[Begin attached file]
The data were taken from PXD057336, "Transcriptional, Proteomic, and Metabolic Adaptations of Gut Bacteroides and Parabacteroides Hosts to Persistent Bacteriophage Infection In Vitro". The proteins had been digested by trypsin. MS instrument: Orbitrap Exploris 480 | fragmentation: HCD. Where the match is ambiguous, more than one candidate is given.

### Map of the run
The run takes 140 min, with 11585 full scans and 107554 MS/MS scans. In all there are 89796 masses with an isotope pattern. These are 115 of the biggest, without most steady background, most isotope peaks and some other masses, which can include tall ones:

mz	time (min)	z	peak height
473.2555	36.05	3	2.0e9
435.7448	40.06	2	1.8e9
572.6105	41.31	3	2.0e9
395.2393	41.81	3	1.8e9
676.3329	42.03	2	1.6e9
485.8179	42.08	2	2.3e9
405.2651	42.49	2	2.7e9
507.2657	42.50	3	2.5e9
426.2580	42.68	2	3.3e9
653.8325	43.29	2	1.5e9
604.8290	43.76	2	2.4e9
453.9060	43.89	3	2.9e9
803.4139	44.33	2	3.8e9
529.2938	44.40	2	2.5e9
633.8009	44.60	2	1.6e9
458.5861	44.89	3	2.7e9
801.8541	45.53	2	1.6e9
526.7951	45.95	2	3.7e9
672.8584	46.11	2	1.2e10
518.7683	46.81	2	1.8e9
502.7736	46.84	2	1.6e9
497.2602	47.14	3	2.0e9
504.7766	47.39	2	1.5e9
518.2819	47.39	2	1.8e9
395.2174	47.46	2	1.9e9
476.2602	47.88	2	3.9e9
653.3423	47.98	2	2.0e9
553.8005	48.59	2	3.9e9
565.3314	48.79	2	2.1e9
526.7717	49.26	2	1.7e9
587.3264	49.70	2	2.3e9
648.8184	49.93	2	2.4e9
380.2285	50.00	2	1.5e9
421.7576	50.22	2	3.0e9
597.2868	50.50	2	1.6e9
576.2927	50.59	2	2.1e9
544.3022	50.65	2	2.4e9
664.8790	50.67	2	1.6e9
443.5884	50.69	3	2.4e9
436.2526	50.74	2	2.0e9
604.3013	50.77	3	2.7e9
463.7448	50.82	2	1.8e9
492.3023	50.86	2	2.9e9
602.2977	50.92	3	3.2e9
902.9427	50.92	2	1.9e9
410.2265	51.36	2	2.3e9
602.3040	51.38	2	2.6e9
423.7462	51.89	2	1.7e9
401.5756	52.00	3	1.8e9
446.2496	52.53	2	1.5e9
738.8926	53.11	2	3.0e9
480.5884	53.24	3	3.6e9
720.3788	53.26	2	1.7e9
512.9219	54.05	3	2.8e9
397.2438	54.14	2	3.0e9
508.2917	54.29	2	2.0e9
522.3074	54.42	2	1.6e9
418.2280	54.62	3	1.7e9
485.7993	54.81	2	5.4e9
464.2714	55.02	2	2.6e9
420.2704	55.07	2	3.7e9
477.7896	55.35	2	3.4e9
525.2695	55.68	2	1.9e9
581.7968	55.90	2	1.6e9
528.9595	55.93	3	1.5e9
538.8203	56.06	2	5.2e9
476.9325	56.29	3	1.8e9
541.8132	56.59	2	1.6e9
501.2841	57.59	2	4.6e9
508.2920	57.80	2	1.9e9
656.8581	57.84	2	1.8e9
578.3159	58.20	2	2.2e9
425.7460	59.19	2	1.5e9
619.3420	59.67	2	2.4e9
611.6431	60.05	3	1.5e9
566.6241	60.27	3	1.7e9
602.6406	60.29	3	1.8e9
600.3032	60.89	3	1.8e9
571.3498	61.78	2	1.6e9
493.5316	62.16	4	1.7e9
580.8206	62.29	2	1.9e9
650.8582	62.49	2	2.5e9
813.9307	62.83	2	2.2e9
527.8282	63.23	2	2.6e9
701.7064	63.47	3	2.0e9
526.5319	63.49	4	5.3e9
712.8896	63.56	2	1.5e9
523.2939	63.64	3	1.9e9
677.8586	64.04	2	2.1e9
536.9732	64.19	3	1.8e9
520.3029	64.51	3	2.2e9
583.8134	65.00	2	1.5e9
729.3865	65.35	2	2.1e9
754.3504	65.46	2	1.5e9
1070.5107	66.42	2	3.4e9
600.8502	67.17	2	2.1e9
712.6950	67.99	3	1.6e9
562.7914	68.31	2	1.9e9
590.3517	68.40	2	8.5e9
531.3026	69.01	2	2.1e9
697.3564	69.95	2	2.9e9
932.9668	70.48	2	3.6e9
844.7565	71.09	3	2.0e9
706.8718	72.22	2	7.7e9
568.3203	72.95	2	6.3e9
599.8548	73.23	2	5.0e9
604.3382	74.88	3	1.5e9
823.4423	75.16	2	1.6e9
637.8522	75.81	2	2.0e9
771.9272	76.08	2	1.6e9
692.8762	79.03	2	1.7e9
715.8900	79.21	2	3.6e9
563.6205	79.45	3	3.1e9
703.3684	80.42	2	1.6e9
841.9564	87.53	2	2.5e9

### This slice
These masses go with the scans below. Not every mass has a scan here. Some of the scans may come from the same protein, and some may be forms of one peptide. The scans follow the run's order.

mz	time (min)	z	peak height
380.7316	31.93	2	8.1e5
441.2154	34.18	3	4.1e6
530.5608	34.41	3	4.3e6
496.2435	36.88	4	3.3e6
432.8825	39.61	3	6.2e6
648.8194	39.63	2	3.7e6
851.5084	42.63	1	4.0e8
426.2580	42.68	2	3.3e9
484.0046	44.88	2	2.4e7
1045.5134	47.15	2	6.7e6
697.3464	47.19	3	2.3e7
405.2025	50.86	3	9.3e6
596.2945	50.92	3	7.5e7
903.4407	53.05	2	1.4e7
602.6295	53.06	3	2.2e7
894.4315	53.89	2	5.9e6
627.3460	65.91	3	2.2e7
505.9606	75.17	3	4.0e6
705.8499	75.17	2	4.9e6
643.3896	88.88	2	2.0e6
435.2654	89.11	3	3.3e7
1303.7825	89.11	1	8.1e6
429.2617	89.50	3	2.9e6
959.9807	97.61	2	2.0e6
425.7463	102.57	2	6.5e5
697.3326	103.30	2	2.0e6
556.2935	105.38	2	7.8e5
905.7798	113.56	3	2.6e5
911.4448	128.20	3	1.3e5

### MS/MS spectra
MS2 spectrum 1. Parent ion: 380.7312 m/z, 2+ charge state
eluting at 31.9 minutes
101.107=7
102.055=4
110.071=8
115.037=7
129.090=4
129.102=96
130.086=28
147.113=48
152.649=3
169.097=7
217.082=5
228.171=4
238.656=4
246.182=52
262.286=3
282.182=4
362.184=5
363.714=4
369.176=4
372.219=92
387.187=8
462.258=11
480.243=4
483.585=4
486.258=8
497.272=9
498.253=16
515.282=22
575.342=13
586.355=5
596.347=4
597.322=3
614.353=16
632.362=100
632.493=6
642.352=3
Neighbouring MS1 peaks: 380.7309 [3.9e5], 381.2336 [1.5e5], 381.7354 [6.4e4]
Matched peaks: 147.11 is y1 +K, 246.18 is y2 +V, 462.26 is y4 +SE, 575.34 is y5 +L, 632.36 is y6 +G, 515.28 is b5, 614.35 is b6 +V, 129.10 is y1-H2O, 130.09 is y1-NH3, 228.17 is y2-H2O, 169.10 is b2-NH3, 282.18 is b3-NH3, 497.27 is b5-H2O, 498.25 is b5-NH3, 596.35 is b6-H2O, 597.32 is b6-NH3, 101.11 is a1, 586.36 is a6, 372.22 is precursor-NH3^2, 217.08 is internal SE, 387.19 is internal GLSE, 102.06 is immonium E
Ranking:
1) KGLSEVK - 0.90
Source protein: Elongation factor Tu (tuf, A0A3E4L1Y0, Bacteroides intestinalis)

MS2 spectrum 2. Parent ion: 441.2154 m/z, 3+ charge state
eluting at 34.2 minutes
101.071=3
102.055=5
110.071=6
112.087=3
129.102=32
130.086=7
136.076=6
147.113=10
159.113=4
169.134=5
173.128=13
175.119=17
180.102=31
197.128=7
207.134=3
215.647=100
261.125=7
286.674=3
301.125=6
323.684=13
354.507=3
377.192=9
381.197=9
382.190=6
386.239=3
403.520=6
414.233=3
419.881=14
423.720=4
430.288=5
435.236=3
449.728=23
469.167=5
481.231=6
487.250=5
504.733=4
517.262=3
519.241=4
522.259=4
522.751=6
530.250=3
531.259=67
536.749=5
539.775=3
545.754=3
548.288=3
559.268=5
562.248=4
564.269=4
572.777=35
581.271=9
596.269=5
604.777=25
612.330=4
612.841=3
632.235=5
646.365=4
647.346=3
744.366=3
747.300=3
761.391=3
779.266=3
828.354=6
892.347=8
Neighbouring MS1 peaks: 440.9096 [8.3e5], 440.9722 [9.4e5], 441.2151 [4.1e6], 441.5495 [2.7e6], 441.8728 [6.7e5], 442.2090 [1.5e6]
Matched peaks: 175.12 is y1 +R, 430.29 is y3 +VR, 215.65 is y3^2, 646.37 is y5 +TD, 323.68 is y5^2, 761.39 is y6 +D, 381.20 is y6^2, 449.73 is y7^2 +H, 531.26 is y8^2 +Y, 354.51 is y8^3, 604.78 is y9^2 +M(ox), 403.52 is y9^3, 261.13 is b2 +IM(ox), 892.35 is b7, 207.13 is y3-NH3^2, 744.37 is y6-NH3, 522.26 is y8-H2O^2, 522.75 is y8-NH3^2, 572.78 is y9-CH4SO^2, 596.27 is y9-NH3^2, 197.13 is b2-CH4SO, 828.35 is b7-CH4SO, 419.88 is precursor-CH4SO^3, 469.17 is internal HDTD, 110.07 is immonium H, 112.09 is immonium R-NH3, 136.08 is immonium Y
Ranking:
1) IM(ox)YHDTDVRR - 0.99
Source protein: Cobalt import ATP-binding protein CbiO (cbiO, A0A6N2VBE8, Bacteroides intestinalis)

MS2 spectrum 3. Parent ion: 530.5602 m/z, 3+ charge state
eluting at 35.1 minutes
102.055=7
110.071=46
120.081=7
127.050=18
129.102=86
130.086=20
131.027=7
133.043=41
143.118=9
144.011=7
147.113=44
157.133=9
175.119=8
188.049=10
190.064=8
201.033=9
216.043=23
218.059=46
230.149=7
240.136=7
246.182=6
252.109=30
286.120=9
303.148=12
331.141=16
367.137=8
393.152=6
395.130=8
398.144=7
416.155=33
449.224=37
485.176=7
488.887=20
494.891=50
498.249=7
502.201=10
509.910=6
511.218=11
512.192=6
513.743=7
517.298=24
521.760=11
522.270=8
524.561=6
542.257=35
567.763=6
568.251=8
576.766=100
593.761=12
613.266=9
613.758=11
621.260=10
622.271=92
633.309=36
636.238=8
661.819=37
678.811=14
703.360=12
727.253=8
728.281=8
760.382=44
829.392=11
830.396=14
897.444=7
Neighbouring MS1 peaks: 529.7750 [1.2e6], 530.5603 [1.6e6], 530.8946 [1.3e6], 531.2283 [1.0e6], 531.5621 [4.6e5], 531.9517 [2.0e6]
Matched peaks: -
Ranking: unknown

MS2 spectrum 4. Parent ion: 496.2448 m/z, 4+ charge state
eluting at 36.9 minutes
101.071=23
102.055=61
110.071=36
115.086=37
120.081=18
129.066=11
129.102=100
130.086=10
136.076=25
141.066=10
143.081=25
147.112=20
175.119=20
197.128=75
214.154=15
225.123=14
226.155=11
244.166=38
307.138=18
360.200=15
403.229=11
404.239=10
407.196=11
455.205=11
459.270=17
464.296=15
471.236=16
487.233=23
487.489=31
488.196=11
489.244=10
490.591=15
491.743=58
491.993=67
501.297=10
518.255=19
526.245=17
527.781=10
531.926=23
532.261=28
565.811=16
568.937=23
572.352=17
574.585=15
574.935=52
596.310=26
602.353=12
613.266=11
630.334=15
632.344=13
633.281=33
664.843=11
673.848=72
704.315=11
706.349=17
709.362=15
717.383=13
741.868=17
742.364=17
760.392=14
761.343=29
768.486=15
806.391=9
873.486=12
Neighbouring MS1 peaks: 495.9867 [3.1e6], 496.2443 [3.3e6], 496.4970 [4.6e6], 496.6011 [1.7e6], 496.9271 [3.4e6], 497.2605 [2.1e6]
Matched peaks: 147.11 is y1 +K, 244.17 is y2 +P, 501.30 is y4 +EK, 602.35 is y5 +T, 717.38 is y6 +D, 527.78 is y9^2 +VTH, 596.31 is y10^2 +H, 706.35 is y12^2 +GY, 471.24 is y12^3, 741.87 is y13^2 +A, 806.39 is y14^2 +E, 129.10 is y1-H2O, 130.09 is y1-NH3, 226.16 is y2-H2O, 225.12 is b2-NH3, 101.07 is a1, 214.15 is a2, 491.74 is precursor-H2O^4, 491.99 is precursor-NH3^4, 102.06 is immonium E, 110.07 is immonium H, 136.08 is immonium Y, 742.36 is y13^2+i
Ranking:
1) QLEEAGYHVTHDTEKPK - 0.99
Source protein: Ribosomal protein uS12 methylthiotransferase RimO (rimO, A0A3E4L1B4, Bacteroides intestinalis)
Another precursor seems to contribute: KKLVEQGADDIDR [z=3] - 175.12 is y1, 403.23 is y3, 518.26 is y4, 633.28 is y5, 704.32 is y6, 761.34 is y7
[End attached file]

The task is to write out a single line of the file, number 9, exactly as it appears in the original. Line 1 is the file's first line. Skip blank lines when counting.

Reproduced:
676.3329	42.03	2	1.6e9